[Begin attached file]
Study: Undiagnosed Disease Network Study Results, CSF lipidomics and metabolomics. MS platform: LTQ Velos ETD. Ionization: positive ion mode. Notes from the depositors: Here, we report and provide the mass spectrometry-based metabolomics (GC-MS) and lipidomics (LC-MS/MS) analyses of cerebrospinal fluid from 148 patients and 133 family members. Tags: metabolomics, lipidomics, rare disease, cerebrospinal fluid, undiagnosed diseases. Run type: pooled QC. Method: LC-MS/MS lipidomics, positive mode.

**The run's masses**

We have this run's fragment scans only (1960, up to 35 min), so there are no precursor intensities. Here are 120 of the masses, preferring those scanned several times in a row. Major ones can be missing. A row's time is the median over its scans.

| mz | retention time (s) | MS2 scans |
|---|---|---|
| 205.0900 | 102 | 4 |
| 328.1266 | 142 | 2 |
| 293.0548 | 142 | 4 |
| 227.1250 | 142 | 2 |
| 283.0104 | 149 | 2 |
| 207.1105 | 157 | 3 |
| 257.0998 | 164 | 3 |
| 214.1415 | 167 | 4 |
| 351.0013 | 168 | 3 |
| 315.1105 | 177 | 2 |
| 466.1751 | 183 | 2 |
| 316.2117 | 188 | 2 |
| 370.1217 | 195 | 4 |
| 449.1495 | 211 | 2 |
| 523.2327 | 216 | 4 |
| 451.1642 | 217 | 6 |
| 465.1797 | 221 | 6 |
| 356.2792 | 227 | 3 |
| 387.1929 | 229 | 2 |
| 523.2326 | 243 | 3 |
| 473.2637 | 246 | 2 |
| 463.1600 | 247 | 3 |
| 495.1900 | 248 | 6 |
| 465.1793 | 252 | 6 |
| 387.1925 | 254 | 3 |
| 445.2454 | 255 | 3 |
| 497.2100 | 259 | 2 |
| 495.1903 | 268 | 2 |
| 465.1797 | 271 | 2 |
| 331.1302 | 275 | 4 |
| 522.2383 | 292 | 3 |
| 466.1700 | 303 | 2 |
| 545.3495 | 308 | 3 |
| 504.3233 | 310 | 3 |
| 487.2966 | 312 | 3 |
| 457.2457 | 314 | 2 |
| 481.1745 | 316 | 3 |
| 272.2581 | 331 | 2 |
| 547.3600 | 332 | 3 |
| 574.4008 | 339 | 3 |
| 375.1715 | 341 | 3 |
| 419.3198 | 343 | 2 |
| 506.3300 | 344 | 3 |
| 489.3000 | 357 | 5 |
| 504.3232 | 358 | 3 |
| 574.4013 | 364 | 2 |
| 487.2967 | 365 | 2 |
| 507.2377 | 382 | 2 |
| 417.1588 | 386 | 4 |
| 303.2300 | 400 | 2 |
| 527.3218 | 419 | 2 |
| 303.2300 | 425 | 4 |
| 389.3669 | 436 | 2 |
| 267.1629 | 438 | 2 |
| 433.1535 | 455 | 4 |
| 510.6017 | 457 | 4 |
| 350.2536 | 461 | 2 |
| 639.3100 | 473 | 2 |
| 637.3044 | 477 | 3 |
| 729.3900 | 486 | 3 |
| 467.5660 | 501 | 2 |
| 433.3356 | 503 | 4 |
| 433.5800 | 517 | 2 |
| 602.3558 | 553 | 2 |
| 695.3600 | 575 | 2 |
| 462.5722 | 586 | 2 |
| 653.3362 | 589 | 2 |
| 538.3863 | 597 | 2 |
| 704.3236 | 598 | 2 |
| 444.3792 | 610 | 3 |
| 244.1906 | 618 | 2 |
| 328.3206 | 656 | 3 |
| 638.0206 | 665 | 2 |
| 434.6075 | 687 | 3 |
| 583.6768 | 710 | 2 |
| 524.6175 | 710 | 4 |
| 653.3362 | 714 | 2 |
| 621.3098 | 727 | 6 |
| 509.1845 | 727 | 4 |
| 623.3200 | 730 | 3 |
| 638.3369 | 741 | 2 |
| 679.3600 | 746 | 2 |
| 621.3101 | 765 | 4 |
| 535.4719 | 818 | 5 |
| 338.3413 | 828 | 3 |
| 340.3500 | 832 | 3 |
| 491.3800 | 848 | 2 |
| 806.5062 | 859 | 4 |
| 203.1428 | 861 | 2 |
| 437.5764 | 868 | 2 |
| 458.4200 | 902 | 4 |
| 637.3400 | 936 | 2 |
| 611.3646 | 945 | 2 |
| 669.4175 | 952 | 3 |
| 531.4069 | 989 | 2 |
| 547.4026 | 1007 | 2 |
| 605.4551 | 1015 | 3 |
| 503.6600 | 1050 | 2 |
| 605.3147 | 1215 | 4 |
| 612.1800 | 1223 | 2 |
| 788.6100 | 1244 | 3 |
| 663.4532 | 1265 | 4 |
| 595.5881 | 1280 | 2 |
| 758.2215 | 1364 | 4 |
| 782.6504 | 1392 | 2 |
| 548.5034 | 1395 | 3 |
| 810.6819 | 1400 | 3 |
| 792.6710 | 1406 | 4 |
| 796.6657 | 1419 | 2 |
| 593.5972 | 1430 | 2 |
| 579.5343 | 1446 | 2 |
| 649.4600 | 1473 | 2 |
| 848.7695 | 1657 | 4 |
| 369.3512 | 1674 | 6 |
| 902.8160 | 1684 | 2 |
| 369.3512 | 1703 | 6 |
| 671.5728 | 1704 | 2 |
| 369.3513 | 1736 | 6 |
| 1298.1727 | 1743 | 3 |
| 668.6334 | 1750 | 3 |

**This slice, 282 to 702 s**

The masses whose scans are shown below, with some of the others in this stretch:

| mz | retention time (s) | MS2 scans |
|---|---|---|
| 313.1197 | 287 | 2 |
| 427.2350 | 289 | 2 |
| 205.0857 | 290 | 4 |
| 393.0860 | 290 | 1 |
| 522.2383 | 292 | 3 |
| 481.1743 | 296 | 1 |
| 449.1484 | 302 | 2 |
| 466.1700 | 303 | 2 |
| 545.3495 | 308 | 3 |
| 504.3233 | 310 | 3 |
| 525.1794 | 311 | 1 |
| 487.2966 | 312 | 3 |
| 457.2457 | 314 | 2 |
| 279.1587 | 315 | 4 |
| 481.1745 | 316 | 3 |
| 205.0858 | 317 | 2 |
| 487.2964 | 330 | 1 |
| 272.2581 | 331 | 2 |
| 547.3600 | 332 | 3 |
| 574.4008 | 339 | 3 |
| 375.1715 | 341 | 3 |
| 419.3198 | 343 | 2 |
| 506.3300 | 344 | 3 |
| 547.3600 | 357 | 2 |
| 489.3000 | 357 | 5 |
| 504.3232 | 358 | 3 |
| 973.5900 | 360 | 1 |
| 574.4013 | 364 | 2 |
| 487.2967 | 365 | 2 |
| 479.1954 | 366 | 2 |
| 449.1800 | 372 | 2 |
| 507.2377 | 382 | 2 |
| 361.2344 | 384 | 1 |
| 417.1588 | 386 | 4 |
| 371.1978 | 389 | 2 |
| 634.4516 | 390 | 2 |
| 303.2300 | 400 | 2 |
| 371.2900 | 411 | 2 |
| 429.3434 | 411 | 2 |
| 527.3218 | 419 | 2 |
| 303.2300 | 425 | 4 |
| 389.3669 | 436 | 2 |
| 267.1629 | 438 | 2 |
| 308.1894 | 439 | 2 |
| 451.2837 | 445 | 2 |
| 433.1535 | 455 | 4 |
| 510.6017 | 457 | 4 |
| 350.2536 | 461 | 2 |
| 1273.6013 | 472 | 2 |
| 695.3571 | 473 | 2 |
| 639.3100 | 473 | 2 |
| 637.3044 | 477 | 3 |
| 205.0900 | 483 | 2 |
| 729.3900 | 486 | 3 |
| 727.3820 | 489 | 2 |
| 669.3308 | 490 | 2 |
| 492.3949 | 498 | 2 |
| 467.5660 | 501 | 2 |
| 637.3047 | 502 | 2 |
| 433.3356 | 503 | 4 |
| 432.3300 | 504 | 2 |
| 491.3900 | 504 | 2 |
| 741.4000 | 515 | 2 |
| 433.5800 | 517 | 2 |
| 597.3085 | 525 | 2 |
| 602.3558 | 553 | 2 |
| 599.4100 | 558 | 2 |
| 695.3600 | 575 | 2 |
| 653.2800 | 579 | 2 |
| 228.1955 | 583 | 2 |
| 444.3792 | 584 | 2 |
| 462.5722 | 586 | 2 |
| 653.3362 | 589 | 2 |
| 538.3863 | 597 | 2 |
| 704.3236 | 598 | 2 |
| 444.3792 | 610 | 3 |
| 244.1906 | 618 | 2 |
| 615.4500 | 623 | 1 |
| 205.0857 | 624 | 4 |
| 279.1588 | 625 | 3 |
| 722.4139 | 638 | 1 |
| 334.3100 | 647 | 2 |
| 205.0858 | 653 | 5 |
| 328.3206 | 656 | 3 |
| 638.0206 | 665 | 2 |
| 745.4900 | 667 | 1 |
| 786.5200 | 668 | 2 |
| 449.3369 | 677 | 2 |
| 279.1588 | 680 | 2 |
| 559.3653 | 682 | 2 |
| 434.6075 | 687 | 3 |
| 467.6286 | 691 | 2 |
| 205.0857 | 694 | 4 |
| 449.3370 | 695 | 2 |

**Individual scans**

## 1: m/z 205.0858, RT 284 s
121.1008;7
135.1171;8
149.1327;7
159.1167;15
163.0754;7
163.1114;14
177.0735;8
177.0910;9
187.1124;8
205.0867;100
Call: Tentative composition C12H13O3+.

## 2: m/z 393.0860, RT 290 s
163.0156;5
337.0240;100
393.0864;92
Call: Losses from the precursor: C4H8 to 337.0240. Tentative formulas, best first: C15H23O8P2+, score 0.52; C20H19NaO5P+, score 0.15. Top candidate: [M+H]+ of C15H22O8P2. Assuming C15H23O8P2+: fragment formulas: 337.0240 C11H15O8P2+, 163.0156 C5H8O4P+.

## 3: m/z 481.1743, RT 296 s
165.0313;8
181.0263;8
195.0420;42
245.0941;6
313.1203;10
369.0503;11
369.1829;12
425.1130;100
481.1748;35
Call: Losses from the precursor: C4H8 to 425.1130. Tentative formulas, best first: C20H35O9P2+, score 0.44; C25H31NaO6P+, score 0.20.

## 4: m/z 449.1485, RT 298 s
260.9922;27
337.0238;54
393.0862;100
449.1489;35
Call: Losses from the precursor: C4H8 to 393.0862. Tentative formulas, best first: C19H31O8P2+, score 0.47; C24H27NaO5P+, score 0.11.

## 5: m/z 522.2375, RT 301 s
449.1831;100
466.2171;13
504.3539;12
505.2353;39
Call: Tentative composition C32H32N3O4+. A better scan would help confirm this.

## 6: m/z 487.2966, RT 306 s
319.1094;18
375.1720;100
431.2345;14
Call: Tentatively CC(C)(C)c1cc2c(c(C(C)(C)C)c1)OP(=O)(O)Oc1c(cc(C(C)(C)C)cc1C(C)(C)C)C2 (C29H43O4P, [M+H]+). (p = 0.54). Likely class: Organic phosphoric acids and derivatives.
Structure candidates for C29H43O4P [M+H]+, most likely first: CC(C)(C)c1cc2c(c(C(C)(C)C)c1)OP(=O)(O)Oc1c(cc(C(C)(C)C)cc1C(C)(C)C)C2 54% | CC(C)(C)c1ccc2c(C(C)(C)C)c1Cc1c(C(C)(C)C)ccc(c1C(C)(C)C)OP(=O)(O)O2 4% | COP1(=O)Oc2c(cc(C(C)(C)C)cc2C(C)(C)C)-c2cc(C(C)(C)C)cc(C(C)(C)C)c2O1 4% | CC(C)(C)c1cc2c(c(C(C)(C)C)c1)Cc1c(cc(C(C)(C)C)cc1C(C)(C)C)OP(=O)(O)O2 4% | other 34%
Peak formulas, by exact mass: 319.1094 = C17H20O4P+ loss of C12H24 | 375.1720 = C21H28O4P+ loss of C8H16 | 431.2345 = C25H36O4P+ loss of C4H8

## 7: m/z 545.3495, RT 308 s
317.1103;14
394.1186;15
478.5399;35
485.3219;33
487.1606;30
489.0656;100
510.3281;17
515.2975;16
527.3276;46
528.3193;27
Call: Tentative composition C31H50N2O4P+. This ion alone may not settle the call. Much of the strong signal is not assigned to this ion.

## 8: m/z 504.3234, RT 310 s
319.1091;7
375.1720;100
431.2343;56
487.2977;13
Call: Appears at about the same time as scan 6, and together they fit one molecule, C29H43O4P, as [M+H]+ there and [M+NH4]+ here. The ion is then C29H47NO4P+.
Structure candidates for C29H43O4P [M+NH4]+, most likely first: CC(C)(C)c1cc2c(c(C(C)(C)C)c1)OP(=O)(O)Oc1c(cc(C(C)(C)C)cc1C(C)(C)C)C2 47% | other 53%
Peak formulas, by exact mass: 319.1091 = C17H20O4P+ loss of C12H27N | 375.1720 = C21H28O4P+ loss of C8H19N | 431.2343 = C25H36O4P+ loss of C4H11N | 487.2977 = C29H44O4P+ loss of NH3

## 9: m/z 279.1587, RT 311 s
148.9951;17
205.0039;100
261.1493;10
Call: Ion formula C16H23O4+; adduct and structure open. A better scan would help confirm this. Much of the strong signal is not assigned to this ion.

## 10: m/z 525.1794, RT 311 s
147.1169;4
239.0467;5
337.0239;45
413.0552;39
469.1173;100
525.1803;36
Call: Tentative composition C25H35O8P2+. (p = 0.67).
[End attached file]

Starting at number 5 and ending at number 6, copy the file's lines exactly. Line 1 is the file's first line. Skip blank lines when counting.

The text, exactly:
|---|---|---|
| 205.0900 | 102 | 4 |